The valley of Mickleden

The valley of Mickleden (with embracing fellwalkers…).

Date completed: 30th June 2011.

Weather conditions:  A mixture of sunshine and showers, the latter never that heavy, so I got only a little wet. The best thing about it was good lighting, so I ended up with probably the best photos so far from a summer (June, July, August) walk.

Fells climbed: Pike o’Stickle (2323 feet above sea level, no. 122), Rossett Pike (2106’, no. 123).

Old Dungeon Ghyll hotel

Outside the HIkers’ Bar (and old bikers’, by the looks of it) at the Old Dungeon Ghyll hotel.

Distance: 7.75 miles approximately.

Total ascent: 2800 feet approx.

Start and end points: Started at the New Hotel, Dungeon Ghyll, Langdale and finished at the Old Hotel, further up the same valley.

Pub at end:  I do keep intending to try the New Hotel which appears to have two separate bars, but it’s just that little bit further to walk each time so I never make it. So for the third time in six months (following walk 29 and walk 34) I drank in the Old Hotel.

There was also time for a pint in Windermere, as I had 50 minutes to wait for a train, so I tried the Elleray, near the station (down the hill to the left). It had a reasonable selection of beers, but is clearly more of a town pub than a village one: though in no way a bad place.

Route card: Click here to download a route card which includes an elevation profile (how hilly the walk is), waypoints with grid references, and a summary map. Route card for Walk 38: Mickleden

Route:  This is not a long walk. It took me 3 hours 50 minutes, thus just fitting into the gap between the 1023 bus arrival (service 516) in Dungeon Ghyll (the earliest I can get there in a morning) and the return bus at 1423. To meet the latter I did push it down from Rossett Pike, at a pace faster than some would be comfortable with. Although, it could be pointed out that along the way I took 140 photos. Even at 10 seconds each that is 23 minutes.  Add to that a brief lunch break and a 4-hour schedule may be reasonable.

Esk Pike, from Rossett Pike

Esk Pike, from Rossett Pike

I should also add that the scramble up Pike o’Stickle summit would be beyond any small children or anyone else who had agility problems.

It is not necessarily straightforward to find the way out the back of the New Hotel in Dungeon Ghyll. It doesn’t matter exactly which way is taken up to Harrison Combe but you definitely do not want to be going up to Stickle Tarn, which is the wrong side of Harrison Stickle. The first beck crossed is Stickle Gill, not Dungeon Ghyll, and neither of the first two paths on the right are the one you want. Stick to the wall, then go round, ignore the path on the left heading down to the second beck (this is Dungeon Ghyll), and climb up.  After that all is straightforward until the summit of Pike o’Stickle is approached.  (Basically I followed the route outlined on Wainwright’s page Harrison Stickle 9.)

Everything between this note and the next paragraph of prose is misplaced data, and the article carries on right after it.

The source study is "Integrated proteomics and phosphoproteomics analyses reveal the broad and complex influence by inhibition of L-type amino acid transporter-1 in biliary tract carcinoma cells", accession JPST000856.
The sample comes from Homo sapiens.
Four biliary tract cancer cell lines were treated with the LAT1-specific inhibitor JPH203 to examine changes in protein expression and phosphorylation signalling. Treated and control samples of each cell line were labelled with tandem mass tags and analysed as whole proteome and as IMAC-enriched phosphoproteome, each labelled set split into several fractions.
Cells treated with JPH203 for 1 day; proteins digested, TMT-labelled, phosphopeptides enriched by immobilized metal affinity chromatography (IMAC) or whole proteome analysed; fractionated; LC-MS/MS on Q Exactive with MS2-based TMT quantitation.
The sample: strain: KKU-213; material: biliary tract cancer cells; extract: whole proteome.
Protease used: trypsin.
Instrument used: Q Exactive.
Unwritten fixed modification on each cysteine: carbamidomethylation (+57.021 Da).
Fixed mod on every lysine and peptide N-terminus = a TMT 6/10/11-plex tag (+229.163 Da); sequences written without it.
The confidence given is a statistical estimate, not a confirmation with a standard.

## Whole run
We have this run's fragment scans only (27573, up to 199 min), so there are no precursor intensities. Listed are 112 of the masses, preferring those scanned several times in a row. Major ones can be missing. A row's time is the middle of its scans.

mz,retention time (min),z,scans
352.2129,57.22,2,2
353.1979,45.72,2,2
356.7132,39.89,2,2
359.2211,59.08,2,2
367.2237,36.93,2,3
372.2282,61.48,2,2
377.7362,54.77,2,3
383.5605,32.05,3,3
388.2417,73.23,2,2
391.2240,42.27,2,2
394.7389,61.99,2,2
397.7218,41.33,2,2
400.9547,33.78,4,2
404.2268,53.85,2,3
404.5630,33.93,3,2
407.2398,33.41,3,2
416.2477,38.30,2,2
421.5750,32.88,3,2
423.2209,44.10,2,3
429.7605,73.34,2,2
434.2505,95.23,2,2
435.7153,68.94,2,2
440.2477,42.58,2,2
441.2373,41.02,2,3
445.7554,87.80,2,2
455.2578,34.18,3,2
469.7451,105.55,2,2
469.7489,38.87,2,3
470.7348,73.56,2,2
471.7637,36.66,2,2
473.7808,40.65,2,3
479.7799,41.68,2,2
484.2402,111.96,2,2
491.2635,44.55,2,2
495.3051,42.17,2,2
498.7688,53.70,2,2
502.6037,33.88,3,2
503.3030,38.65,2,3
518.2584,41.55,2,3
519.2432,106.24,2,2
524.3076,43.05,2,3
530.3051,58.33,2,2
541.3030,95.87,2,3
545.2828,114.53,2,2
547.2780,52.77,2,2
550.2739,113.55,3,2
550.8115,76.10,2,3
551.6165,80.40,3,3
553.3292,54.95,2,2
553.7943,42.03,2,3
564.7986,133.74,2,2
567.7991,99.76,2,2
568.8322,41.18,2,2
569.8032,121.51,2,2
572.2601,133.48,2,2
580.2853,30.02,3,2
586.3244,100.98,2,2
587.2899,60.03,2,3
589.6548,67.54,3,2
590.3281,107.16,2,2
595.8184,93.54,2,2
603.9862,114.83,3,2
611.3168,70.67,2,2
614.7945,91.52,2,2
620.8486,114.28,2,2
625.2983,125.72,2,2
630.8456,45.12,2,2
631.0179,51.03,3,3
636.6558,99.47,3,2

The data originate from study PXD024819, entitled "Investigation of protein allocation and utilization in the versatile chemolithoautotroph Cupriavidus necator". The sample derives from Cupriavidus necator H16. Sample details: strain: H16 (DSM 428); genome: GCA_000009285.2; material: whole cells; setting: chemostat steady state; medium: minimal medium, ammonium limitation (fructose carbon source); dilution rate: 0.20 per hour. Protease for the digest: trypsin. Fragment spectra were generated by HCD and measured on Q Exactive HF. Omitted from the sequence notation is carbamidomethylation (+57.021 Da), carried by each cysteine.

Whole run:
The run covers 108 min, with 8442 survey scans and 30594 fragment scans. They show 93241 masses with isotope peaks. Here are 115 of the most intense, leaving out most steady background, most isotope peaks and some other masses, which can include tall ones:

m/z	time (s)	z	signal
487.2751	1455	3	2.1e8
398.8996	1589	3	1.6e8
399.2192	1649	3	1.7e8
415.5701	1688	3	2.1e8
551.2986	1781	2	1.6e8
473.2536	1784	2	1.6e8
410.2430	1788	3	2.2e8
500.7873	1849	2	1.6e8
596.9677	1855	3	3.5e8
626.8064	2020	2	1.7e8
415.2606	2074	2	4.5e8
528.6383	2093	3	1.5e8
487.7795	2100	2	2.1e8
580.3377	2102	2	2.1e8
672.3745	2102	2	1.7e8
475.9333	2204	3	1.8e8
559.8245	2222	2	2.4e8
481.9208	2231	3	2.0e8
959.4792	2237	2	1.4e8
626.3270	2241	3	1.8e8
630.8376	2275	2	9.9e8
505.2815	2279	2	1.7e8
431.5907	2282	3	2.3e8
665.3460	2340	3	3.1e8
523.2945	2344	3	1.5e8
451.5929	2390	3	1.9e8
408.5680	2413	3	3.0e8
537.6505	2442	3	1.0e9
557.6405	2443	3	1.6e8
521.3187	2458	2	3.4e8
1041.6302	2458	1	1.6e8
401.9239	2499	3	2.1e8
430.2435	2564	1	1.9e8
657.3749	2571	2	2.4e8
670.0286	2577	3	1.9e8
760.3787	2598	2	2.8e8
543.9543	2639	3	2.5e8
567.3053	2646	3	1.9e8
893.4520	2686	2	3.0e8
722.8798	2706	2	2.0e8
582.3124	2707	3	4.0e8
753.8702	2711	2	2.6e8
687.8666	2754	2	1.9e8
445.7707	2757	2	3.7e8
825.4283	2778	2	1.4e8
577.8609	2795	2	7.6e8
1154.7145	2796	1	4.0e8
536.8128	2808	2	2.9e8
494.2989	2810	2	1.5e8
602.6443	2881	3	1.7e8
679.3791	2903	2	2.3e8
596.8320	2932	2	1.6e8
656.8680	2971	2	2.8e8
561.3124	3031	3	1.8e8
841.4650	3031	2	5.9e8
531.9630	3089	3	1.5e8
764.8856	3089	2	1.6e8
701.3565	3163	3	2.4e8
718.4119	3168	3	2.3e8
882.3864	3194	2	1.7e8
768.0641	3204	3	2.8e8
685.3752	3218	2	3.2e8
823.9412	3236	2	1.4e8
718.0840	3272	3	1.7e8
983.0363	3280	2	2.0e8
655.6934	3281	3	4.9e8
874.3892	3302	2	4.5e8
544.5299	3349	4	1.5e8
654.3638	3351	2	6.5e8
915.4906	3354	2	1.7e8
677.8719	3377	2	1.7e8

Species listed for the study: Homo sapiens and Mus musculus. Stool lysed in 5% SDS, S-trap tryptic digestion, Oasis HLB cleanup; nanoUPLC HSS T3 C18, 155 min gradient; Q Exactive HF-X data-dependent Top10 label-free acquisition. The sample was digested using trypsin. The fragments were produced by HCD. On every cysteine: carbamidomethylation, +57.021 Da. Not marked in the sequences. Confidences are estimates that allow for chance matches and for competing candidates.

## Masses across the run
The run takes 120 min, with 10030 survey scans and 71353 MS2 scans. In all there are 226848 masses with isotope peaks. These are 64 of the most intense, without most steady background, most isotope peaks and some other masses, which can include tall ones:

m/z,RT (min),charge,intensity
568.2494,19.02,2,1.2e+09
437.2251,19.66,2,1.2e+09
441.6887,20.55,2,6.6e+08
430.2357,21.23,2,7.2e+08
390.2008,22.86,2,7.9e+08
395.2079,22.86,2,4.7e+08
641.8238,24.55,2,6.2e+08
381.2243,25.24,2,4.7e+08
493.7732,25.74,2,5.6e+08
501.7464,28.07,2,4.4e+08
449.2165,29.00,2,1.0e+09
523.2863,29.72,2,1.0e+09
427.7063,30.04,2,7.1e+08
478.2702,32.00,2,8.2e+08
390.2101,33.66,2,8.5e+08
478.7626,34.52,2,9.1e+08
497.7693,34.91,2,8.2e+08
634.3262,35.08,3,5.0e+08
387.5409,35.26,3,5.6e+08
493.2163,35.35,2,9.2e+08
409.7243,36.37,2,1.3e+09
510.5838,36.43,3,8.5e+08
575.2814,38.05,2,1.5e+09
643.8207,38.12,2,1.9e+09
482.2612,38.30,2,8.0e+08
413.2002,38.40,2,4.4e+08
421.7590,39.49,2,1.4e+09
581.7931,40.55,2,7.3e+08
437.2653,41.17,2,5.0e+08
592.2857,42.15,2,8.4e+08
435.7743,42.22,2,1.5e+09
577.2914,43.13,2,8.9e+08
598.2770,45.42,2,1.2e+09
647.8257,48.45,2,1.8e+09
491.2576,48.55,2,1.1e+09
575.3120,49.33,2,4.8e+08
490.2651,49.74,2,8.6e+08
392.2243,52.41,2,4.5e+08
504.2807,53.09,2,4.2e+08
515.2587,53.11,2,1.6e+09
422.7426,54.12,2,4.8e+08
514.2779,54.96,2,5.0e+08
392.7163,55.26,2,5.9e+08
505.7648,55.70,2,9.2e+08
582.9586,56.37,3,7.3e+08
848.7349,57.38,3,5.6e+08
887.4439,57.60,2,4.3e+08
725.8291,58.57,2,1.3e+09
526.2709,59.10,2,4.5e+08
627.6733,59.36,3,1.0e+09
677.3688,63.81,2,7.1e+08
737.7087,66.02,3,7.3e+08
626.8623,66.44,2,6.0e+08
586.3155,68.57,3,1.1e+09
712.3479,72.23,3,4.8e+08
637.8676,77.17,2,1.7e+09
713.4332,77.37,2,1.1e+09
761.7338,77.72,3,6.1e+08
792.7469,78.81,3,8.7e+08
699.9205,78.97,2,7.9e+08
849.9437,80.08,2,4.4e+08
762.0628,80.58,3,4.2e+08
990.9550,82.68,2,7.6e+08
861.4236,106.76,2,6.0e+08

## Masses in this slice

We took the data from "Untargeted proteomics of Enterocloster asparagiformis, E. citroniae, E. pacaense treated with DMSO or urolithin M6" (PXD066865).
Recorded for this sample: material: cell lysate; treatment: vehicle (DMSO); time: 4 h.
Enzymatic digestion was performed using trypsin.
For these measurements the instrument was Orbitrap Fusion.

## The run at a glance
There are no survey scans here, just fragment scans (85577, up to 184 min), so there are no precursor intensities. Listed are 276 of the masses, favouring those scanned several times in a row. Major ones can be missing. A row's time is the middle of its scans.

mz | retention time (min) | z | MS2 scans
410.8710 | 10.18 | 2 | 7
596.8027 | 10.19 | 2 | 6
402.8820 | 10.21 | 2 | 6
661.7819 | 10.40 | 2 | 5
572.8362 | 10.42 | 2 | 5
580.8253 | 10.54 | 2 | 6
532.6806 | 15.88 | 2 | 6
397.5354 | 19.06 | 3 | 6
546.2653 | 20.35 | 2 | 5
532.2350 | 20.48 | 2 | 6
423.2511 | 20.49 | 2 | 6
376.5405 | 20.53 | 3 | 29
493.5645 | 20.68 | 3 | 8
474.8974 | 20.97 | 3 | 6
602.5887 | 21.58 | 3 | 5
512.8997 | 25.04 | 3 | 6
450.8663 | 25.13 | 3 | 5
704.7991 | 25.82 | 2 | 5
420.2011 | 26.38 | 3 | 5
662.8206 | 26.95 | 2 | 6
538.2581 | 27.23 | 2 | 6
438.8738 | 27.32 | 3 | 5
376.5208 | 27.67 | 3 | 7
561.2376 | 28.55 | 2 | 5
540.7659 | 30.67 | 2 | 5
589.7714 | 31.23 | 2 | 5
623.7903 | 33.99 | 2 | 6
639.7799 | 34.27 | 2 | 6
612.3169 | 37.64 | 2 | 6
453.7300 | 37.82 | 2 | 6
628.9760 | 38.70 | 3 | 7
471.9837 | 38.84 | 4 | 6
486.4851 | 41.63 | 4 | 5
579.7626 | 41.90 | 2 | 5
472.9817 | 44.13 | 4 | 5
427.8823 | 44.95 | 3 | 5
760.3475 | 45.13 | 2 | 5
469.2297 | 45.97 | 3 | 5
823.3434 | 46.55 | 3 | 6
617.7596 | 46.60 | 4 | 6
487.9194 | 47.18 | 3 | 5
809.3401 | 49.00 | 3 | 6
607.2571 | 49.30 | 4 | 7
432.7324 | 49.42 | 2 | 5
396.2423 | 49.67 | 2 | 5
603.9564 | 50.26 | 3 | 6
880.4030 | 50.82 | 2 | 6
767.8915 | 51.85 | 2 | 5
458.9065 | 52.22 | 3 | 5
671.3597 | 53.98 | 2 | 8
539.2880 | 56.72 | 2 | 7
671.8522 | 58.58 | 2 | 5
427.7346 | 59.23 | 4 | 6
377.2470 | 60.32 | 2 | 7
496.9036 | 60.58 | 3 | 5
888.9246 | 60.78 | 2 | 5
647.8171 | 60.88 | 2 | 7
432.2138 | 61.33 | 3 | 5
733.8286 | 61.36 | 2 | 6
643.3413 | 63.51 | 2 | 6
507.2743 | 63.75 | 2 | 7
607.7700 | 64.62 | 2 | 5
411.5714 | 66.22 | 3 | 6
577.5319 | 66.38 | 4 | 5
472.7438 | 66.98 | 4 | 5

The crags of Bowfell

The crags of Bowfell. The Great Slab is on the left.

This climb, from the Combe up to Pike o’Stickle’s summit, defeated me in snow and mist back on walk 10, but in clear weather it’s easy enough to plot a route (the snow seemed of less consequence). Coming back down it matters more – definitely do not be tempted by any routes heading south, over the main cliff.

The path over Martcrag Moor to Stake Pass looks obvious enough from the summit but it does come and go, so again, might be difficult in mist.  To continue on to Rossett Pike, it is not quite a crossroads, but nearly.  At this point you cross over from Wainwright’s ‘Central Fells’ (described in volume 3 of the Pictorial Guide) to the ‘Southern Fells’, volume 4. The ridge then climbs slowly, undulating, until it reaches the double rocky summit. of Rossett Pike.

The wide zigzag of Rossett Gill is clearly displayed below so route-finding from this point should not be a problem. This path has clearly been improved – significantly – from Wainwright’s day; page Rossett Pike 4 contains a wealth of details about its 1950s trials and tribulations but in descent, I found it to be a straightforward walk, quite kind on the knees and ankles and capable of being taken at reasonable speed. It took me 35 minutes from Rossett Pike summit to reach the Mickleden valley floor, and another 30 from there to the Old Dungeon Ghyll; but I was rather pushing the pace.

Pike How, Windermere behind

Pike How, an excrescence on the side of Harrison Stickle – Windermere behind. (In the rain.)

Bugger-the-Big-Society commentary: 8 of the last 10 walks have been on a Saturday but this one brings back the a midweek vibe. I took the laptop with me as I did need to do some work on the way up and get this blog sorted on the way back. I think the battery is going, after two years of pretty much continuous use. I wonder if I can get it replaced.

The public sector unions are striking today, with schools, government offices, libraries and so on largely closed down. In the various daily newspapers I catch sight of in Booths in Windermere the most unequivocal headline is that of the Daily Express which shrieks, ‘DEFY STRIKE BULLIES!’. It crosses my mind that the readership of the Daily Express is almost entirely made up of people who are already safely drawing the pension that they have done what they doubtless see as a lifetime of ‘honest days’ work’ to earn. Let us hope that today’s strikers will one day enjoy that privilege. Let me hope that I can, too.

Sergeant's Crag

Sergeant’s Crag, Blencathra in the background